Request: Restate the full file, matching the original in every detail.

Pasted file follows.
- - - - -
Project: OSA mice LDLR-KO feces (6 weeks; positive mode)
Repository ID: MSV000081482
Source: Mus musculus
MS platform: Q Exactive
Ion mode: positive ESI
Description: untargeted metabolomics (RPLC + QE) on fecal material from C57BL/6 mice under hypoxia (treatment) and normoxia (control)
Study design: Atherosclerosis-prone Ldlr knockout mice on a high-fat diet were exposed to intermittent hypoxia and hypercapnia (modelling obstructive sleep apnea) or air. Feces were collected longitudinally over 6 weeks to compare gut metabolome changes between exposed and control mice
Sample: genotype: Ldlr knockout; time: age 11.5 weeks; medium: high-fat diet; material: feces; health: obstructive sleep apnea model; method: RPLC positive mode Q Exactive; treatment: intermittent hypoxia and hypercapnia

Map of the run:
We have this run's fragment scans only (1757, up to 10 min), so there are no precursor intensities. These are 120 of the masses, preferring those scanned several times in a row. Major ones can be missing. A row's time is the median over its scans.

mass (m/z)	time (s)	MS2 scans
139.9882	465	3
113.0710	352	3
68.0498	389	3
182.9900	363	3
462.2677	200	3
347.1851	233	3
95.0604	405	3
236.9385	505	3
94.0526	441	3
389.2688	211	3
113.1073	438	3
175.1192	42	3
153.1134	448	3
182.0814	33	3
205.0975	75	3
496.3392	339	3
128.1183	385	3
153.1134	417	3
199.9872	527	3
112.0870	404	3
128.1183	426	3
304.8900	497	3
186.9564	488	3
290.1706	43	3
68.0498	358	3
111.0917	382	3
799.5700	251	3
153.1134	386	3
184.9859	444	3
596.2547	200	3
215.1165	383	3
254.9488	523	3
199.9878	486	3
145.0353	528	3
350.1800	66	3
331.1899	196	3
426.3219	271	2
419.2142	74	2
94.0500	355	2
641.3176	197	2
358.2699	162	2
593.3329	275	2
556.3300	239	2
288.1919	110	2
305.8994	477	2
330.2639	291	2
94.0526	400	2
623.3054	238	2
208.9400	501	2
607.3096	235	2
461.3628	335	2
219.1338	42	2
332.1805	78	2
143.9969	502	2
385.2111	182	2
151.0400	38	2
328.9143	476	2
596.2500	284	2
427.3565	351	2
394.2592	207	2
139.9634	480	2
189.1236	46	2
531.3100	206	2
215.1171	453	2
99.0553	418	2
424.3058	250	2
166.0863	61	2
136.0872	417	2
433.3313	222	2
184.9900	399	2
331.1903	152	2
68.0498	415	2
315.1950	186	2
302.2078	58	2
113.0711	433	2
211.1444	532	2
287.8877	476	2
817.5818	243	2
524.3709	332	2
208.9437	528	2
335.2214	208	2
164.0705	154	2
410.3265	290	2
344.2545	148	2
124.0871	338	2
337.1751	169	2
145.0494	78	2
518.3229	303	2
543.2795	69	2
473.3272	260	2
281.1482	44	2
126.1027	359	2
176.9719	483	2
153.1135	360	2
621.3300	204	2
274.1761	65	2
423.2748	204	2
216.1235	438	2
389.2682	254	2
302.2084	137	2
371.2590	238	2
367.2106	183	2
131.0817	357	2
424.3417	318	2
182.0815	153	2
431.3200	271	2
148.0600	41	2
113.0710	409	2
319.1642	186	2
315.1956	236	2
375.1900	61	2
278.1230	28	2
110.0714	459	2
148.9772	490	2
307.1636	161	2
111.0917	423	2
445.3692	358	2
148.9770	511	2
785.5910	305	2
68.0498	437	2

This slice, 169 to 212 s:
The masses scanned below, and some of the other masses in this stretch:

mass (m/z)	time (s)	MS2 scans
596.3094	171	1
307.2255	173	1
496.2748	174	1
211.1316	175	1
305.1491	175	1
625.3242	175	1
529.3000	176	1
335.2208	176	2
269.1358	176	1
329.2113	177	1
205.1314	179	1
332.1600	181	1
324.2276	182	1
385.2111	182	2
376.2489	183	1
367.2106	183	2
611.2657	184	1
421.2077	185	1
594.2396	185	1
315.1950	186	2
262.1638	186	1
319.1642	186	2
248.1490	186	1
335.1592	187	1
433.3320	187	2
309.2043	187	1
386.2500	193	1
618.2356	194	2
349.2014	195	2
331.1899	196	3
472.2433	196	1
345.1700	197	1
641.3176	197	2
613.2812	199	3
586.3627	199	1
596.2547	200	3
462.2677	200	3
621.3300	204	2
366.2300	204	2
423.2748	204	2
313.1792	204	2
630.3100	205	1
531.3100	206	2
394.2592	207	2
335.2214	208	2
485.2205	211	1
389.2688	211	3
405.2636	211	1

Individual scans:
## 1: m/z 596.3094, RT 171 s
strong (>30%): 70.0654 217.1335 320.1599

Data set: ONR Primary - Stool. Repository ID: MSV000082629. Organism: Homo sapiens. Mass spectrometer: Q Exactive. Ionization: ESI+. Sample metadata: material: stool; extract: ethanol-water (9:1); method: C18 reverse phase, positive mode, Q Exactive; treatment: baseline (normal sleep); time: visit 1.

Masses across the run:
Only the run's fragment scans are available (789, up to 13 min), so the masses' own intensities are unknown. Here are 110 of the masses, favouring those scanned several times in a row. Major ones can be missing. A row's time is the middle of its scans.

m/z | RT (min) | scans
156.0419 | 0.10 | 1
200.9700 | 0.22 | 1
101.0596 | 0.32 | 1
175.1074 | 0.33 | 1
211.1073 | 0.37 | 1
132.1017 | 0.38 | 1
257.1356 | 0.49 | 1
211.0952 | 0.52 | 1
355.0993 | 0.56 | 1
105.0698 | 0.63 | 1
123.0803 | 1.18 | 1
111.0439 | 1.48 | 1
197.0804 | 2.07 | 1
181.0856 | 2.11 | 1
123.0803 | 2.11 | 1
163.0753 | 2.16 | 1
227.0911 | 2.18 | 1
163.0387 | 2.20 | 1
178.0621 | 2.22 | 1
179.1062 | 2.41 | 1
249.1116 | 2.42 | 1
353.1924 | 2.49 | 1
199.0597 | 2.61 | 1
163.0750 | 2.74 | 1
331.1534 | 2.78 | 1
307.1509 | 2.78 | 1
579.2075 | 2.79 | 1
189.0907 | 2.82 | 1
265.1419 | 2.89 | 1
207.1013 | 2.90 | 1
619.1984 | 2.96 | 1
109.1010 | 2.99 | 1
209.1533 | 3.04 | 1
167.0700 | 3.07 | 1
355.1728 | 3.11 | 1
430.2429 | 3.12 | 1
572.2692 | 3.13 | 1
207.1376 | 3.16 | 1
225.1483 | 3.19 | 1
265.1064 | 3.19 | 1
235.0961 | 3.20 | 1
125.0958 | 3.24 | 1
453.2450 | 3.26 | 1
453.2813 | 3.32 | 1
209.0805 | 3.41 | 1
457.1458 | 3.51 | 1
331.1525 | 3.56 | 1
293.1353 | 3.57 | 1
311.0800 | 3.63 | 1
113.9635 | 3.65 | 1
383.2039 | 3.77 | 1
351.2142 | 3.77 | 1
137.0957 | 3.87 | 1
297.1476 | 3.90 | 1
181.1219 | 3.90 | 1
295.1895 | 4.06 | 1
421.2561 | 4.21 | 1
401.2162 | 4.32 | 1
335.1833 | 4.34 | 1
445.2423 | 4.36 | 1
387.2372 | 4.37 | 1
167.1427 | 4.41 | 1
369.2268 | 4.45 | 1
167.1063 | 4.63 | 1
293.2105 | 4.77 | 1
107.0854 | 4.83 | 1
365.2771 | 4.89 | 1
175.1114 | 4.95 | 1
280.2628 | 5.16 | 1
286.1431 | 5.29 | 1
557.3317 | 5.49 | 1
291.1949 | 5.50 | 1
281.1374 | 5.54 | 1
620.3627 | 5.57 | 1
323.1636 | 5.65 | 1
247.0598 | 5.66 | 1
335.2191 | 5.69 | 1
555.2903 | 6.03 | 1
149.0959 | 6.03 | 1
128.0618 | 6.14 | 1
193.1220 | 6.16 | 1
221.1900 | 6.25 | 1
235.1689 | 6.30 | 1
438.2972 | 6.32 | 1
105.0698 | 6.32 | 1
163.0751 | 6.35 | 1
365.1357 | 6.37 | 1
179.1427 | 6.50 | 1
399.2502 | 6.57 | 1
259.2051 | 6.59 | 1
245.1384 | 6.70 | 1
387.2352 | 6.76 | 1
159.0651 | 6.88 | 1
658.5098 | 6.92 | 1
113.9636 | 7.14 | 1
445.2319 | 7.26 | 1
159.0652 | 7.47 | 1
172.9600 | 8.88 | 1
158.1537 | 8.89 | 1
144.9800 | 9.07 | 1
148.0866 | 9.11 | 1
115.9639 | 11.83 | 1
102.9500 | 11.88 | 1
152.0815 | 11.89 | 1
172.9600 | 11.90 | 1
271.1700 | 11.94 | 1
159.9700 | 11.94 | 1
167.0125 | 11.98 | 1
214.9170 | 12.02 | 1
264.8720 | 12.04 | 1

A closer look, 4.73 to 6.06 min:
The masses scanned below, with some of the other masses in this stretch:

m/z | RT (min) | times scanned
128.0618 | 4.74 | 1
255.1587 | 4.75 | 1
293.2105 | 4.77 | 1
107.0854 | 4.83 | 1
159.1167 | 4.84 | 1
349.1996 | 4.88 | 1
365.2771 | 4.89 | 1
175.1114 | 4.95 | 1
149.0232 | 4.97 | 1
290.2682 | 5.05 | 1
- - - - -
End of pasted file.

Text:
Project: OSA mice LDLR-KO feces (6 weeks; positive mode)
Repository ID: MSV000081482
Source: Mus musculus
MS platform: Q Exactive
Ion mode: positive ESI
Description: untargeted metabolomics (RPLC + QE) on fecal material from C57BL/6 mice under hypoxia (treatment) and normoxia (control)
Study design: Atherosclerosis-prone Ldlr knockout mice on a high-fat diet were exposed to intermittent hypoxia and hypercapnia (modelling obstructive sleep apnea) or air. Feces were collected longitudinally over 6 weeks to compare gut metabolome changes between exposed and control mice
Sample: genotype: Ldlr knockout; time: age 11.5 weeks; medium: high-fat diet; material: feces; health: obstructive sleep apnea model; method: RPLC positive mode Q Exactive; treatment: intermittent hypoxia and hypercapnia

Map of the run:
We have this run's fragment scans only (1757, up to 10 min), so there are no precursor intensities. These are 120 of the masses, preferring those scanned several times in a row. Major ones can be missing. A row's time is the median over its scans.

mass (m/z)	time (s)	MS2 scans
139.9882	465	3
113.0710	352	3
68.0498	389	3
182.9900	363	3
462.2677	200	3
347.1851	233	3
95.0604	405	3
236.9385	505	3
94.0526	441	3
389.2688	211	3
113.1073	438	3
175.1192	42	3
153.1134	448	3
182.0814	33	3
205.0975	75	3
496.3392	339	3
128.1183	385	3
153.1134	417	3
199.9872	527	3
112.0870	404	3
128.1183	426	3
304.8900	497	3
186.9564	488	3
290.1706	43	3
68.0498	358	3
111.0917	382	3
799.5700	251	3
153.1134	386	3
184.9859	444	3
596.2547	200	3
215.1165	383	3
254.9488	523	3
199.9878	486	3
145.0353	528	3
350.1800	66	3
331.1899	196	3
426.3219	271	2
419.2142	74	2
94.0500	355	2
641.3176	197	2
358.2699	162	2
593.3329	275	2
556.3300	239	2
288.1919	110	2
305.8994	477	2
330.2639	291	2
94.0526	400	2
623.3054	238	2
208.9400	501	2
607.3096	235	2
461.3628	335	2
219.1338	42	2
332.1805	78	2
143.9969	502	2
385.2111	182	2
151.0400	38	2
328.9143	476	2
596.2500	284	2
427.3565	351	2
394.2592	207	2
139.9634	480	2
189.1236	46	2
531.3100	206	2
215.1171	453	2
99.0553	418	2
424.3058	250	2
166.0863	61	2
136.0872	417	2
433.3313	222	2
184.9900	399	2
331.1903	152	2
68.0498	415	2
315.1950	186	2
302.2078	58	2
113.0711	433	2
211.1444	532	2
287.8877	476	2
817.5818	243	2
524.3709	332	2
208.9437	528	2
335.2214	208	2
164.0705	154	2
410.3265	290	2
344.2545	148	2
124.0871	338	2
337.1751	169	2
145.0494	78	2
518.3229	303	2
543.2795	69	2
473.3272	260	2
281.1482	44	2
126.1027	359	2
176.9719	483	2
153.1135	360	2
621.3300	204	2
274.1761	65	2
423.2748	204	2
216.1235	438	2
389.2682	254	2
302.2084	137	2
371.2590	238	2
367.2106	183	2
131.0817	357	2
424.3417	318	2
182.0815	153	2
431.3200	271	2
148.0600	41	2
113.0710	409	2
319.1642	186	2
315.1956	236	2
375.1900	61	2
278.1230	28	2
110.0714	459	2
148.9772	490	2
307.1636	161	2
111.0917	423	2
445.3692	358	2
148.9770	511	2
785.5910	305	2
68.0498	437	2

This slice, 169 to 212 s:
The masses scanned below, and some of the other masses in this stretch:

mass (m/z)	time (s)	MS2 scans
596.3094	171	1
307.2255	173	1
496.2748	174	1
211.1316	175	1
305.1491	175	1
625.3242	175	1
529.3000	176	1
335.2208	176	2
269.1358	176	1
329.2113	177	1
205.1314	179	1
332.1600	181	1
324.2276	182	1
385.2111	182	2
376.2489	183	1
367.2106	183	2
611.2657	184	1
421.2077	185	1
594.2396	185	1
315.1950	186	2
262.1638	186	1
319.1642	186	2
248.1490	186	1
335.1592	187	1
433.3320	187	2
309.2043	187	1
386.2500	193	1
618.2356	194	2
349.2014	195	2
331.1899	196	3
472.2433	196	1
345.1700	197	1
641.3176	197	2
613.2812	199	3
586.3627	199	1
596.2547	200	3
462.2677	200	3
621.3300	204	2
366.2300	204	2
423.2748	204	2
313.1792	204	2
630.3100	205	1
531.3100	206	2
394.2592	207	2
335.2214	208	2
485.2205	211	1
389.2688	211	3
405.2636	211	1

Individual scans:
## 1: m/z 596.3094, RT 171 s
strong (>30%): 70.0654 217.1335 320.1599

Data set: ONR Primary - Stool. Repository ID: MSV000082629. Organism: Homo sapiens. Mass spectrometer: Q Exactive. Ionization: ESI+. Sample metadata: material: stool; extract: ethanol-water (9:1); method: C18 reverse phase, positive mode, Q Exactive; treatment: baseline (normal sleep); time: visit 1.

Masses across the run:
Only the run's fragment scans are available (789, up to 13 min), so the masses' own intensities are unknown. Here are 110 of the masses, favouring those scanned several times in a row. Major ones can be missing. A row's time is the middle of its scans.

m/z | RT (min) | scans
156.0419 | 0.10 | 1
200.9700 | 0.22 | 1
101.0596 | 0.32 | 1
175.1074 | 0.33 | 1
211.1073 | 0.37 | 1
132.1017 | 0.38 | 1
257.1356 | 0.49 | 1
211.0952 | 0.52 | 1
355.0993 | 0.56 | 1
105.0698 | 0.63 | 1
123.0803 | 1.18 | 1
111.0439 | 1.48 | 1
197.0804 | 2.07 | 1
181.0856 | 2.11 | 1
123.0803 | 2.11 | 1
163.0753 | 2.16 | 1
227.0911 | 2.18 | 1
163.0387 | 2.20 | 1
178.0621 | 2.22 | 1
179.1062 | 2.41 | 1
249.1116 | 2.42 | 1
353.1924 | 2.49 | 1
199.0597 | 2.61 | 1
163.0750 | 2.74 | 1
331.1534 | 2.78 | 1
307.1509 | 2.78 | 1
579.2075 | 2.79 | 1
189.0907 | 2.82 | 1
265.1419 | 2.89 | 1
207.1013 | 2.90 | 1
619.1984 | 2.96 | 1
109.1010 | 2.99 | 1
209.1533 | 3.04 | 1
167.0700 | 3.07 | 1
355.1728 | 3.11 | 1
430.2429 | 3.12 | 1
572.2692 | 3.13 | 1
207.1376 | 3.16 | 1
225.1483 | 3.19 | 1
265.1064 | 3.19 | 1
235.0961 | 3.20 | 1
125.0958 | 3.24 | 1
453.2450 | 3.26 | 1
453.2813 | 3.32 | 1
209.0805 | 3.41 | 1
457.1458 | 3.51 | 1
331.1525 | 3.56 | 1
293.1353 | 3.57 | 1
311.0800 | 3.63 | 1
113.9635 | 3.65 | 1
383.2039 | 3.77 | 1
351.2142 | 3.77 | 1
137.0957 | 3.87 | 1
297.1476 | 3.90 | 1
181.1219 | 3.90 | 1
295.1895 | 4.06 | 1
421.2561 | 4.21 | 1
401.2162 | 4.32 | 1
335.1833 | 4.34 | 1
445.2423 | 4.36 | 1
387.2372 | 4.37 | 1
167.1427 | 4.41 | 1
369.2268 | 4.45 | 1
167.1063 | 4.63 | 1
293.2105 | 4.77 | 1
107.0854 | 4.83 | 1
365.2771 | 4.89 | 1
175.1114 | 4.95 | 1
280.2628 | 5.16 | 1
286.1431 | 5.29 | 1
557.3317 | 5.49 | 1
291.1949 | 5.50 | 1
281.1374 | 5.54 | 1
620.3627 | 5.57 | 1
323.1636 | 5.65 | 1
247.0598 | 5.66 | 1
335.2191 | 5.69 | 1
555.2903 | 6.03 | 1
149.0959 | 6.03 | 1
128.0618 | 6.14 | 1
193.1220 | 6.16 | 1
221.1900 | 6.25 | 1
235.1689 | 6.30 | 1
438.2972 | 6.32 | 1
105.0698 | 6.32 | 1
163.0751 | 6.35 | 1
365.1357 | 6.37 | 1
179.1427 | 6.50 | 1
399.2502 | 6.57 | 1
259.2051 | 6.59 | 1
245.1384 | 6.70 | 1
387.2352 | 6.76 | 1
159.0651 | 6.88 | 1
658.5098 | 6.92 | 1
113.9636 | 7.14 | 1
445.2319 | 7.26 | 1
159.0652 | 7.47 | 1
172.9600 | 8.88 | 1
158.1537 | 8.89 | 1
144.9800 | 9.07 | 1
148.0866 | 9.11 | 1
115.9639 | 11.83 | 1
102.9500 | 11.88 | 1
152.0815 | 11.89 | 1
172.9600 | 11.90 | 1
271.1700 | 11.94 | 1
159.9700 | 11.94 | 1
167.0125 | 11.98 | 1
214.9170 | 12.02 | 1
264.8720 | 12.04 | 1

A closer look, 4.73 to 6.06 min:
The masses scanned below, with some of the other masses in this stretch:

m/z | RT (min) | times scanned
128.0618 | 4.74 | 1
255.1587 | 4.75 | 1
293.2105 | 4.77 | 1
107.0854 | 4.83 | 1
159.1167 | 4.84 | 1
349.1996 | 4.88 | 1
365.2771 | 4.89 | 1
175.1114 | 4.95 | 1
149.0232 | 4.97 | 1
290.2682 | 5.05 | 1